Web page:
Citizens Budget Committee and DNAinfo crunched the census numbers and found that in 2010, 22,642 of the city's 970,000 rent-stabilized apartments (approximately 2.3 percent) were occupied by households making more than $199,000. Of those, 2,300 apartments were occupied by people making more than $500,000, including a former Philip Morris executive, a polo-playing multimillionaire whose father is one of the country's biggest McDonald's franchisees, and other such cartoonishly rich people.
Predictably, anti-affordable housing lobbyists see this type of information as evidence that rent stabilization doesn't work and should be abolished, or, at the very least, that the restrictions of the luxury decontrol procedure should be loosened. Currently, in order for a landlord's luxury decontrol petition to be accepted, the landlord has to prove a tenant's annual income was more than $200,000 for two consecutive years and the allowable rent has to rise above $2,500. Pro-landlord groups like the (somewhat misleadingly named) Rent Stabilization Association of New York want to lower both numbers. Meanwhile, pro-affordable housing groups like Tenants and Neighbors would rather focus on tightening the restrictions on vacancy decontrol, where landlords are allowed to make upgrades to a rent-stabilized apartment, raise the rent, and use that to get the apartment deregulated. That process accounts for the majority of the city's apartment deregulations. The two sides are gearing up for a big battle in 2015, when the current rules for both luxury and vacancy decontrols are set to expire.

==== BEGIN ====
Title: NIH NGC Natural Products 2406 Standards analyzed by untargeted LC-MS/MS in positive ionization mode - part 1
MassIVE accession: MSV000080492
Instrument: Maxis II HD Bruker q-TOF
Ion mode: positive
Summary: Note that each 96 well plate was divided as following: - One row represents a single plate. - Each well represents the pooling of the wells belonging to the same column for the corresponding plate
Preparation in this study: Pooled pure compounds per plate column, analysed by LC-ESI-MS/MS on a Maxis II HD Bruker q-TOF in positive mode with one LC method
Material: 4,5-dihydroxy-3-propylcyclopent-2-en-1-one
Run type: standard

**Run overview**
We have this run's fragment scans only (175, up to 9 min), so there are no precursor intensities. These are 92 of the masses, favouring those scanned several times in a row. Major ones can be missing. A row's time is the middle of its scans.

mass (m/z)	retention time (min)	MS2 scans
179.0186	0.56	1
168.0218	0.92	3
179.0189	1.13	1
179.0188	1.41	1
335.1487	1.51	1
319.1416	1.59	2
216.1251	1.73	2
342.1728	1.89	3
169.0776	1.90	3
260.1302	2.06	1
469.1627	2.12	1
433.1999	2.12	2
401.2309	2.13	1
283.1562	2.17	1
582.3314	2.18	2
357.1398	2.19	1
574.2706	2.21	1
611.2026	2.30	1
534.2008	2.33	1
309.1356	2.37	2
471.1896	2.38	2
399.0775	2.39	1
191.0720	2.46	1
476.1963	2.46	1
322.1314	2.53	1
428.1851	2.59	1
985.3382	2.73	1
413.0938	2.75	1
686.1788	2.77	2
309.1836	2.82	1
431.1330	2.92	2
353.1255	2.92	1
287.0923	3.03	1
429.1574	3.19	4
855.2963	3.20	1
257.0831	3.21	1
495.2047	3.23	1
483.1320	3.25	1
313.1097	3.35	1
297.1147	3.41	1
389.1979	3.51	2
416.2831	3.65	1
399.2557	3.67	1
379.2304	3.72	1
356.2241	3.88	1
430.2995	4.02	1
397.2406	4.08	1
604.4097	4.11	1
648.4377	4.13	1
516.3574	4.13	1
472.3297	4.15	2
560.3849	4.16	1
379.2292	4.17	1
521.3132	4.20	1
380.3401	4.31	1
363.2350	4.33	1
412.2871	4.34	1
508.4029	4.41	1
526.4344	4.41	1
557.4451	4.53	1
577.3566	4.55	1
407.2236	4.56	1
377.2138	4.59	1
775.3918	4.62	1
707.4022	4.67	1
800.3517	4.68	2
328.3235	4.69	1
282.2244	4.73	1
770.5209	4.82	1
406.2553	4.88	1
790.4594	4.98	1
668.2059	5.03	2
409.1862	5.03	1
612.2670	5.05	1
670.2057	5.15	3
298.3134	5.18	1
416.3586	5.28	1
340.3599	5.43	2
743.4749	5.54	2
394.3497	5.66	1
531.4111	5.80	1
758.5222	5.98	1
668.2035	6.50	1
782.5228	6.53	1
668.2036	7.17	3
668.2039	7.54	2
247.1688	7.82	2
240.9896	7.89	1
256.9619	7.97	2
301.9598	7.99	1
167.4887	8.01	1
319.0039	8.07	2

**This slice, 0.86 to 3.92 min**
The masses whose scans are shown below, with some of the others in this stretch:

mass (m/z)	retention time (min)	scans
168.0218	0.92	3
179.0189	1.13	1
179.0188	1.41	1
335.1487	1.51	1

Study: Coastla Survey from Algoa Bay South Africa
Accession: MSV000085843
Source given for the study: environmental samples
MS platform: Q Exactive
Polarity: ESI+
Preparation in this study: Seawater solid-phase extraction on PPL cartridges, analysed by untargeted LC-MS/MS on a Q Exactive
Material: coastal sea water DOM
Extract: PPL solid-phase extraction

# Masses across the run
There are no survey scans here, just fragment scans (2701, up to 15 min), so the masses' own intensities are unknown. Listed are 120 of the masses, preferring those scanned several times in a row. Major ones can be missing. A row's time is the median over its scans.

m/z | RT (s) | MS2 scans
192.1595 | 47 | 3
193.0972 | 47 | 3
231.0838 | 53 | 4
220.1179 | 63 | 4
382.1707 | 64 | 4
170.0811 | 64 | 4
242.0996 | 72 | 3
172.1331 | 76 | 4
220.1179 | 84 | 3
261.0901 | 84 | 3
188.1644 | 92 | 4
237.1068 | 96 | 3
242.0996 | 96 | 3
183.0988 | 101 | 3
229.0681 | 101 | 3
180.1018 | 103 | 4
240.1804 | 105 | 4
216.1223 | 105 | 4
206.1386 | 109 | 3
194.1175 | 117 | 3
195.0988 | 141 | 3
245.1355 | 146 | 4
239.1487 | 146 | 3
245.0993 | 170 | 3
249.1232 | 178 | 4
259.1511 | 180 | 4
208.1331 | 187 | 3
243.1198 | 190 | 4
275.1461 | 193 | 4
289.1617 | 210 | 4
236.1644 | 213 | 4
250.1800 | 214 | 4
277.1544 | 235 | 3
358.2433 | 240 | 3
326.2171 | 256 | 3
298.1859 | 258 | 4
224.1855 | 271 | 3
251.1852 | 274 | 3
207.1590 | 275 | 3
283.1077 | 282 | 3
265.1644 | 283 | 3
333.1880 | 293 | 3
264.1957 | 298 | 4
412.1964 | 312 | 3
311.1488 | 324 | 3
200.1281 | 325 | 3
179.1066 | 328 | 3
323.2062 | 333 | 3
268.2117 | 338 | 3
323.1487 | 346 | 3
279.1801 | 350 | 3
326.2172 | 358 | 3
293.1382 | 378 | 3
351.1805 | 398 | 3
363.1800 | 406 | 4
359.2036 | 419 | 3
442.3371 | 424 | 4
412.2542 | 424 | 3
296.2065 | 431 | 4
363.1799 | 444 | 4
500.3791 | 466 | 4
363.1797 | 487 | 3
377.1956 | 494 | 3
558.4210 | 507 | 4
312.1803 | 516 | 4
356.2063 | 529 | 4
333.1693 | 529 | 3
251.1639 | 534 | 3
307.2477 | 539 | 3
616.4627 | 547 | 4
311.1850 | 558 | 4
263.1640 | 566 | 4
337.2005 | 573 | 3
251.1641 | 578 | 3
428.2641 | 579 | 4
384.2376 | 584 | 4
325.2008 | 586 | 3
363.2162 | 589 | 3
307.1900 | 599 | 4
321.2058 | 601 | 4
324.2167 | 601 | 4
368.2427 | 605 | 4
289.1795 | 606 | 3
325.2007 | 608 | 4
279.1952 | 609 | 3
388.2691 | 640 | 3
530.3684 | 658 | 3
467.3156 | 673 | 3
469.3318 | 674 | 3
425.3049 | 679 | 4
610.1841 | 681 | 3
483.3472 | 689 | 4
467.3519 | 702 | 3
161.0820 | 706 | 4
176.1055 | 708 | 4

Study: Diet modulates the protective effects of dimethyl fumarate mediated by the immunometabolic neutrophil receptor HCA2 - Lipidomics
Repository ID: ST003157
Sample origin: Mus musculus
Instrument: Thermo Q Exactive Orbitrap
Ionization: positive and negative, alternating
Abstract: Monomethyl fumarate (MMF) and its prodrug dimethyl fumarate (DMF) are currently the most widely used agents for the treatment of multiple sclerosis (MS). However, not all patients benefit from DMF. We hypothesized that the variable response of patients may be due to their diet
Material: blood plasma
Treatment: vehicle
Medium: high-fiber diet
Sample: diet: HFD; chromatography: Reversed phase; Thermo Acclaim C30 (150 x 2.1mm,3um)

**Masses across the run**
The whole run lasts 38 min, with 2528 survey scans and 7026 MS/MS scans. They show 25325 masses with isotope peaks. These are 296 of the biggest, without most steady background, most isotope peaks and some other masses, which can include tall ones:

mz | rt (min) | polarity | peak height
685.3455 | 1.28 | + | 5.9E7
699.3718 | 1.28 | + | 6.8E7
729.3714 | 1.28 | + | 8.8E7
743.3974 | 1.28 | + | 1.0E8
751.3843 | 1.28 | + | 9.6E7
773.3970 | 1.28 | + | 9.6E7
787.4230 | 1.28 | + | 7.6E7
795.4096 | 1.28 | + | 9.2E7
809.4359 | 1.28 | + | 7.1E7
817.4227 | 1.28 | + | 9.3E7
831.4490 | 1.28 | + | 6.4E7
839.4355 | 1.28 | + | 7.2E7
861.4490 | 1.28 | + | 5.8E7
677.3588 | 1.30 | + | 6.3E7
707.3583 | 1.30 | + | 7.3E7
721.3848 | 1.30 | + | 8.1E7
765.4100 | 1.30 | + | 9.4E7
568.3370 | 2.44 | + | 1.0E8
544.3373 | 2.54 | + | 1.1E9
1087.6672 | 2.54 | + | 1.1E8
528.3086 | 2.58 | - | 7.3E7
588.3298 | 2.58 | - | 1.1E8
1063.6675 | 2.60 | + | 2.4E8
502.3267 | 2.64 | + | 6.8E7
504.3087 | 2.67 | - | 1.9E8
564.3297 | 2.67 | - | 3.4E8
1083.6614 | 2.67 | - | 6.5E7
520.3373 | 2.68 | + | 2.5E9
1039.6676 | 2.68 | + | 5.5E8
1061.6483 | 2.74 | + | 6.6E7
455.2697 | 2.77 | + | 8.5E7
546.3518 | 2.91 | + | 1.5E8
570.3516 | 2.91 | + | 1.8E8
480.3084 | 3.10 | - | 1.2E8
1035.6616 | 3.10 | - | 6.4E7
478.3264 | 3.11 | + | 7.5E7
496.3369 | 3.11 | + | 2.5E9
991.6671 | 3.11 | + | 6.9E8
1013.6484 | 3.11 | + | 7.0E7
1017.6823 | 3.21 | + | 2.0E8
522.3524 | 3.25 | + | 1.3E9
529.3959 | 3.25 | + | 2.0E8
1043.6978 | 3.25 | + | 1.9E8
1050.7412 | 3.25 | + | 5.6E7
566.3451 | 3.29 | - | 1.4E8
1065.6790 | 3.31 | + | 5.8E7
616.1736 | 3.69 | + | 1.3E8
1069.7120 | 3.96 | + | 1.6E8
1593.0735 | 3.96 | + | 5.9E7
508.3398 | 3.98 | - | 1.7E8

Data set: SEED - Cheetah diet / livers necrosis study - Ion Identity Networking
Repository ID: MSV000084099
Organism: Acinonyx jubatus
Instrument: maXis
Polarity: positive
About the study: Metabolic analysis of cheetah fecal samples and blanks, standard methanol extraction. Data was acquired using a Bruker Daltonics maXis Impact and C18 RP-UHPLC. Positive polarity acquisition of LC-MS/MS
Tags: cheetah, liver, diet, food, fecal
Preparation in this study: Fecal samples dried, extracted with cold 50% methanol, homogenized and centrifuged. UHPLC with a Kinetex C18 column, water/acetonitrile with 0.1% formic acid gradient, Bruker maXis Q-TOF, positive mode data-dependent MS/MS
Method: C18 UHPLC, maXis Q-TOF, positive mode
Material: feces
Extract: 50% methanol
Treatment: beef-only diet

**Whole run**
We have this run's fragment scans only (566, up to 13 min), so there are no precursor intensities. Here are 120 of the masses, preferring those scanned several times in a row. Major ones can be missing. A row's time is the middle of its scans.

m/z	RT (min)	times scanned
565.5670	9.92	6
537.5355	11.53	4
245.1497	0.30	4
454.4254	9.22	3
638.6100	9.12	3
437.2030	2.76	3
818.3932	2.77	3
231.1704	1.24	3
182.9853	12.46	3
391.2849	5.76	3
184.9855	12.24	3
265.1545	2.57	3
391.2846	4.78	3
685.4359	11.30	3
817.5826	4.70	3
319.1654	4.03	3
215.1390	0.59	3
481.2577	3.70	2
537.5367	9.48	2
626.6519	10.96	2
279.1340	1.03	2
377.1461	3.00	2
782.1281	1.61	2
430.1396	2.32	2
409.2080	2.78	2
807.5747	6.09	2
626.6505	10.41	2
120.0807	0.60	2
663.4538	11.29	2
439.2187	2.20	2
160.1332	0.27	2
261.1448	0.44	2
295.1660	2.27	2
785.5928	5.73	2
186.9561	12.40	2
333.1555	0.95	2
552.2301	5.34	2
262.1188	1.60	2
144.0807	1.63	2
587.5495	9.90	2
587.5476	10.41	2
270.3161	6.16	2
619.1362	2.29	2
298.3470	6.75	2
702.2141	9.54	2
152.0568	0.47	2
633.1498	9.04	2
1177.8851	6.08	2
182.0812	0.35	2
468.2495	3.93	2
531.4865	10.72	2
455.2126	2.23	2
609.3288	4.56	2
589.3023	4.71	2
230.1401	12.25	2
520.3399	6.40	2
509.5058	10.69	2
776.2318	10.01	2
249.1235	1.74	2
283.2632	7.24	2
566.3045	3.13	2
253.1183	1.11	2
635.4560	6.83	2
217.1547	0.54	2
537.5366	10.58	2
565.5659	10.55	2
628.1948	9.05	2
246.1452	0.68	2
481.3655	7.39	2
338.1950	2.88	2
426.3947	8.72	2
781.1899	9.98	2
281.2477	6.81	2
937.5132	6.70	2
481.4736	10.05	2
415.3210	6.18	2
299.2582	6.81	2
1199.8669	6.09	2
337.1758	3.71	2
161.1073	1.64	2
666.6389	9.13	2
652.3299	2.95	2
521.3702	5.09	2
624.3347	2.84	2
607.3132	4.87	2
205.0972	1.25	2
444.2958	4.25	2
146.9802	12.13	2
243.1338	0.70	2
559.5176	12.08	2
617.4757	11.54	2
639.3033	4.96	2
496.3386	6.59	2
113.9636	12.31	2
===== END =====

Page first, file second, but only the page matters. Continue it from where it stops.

· Rent-Stabilized Apartments Are Being Occupied by Millionaires, Records Show [DNA]
· Lifestyles of the Rent Stabilized [Curbed]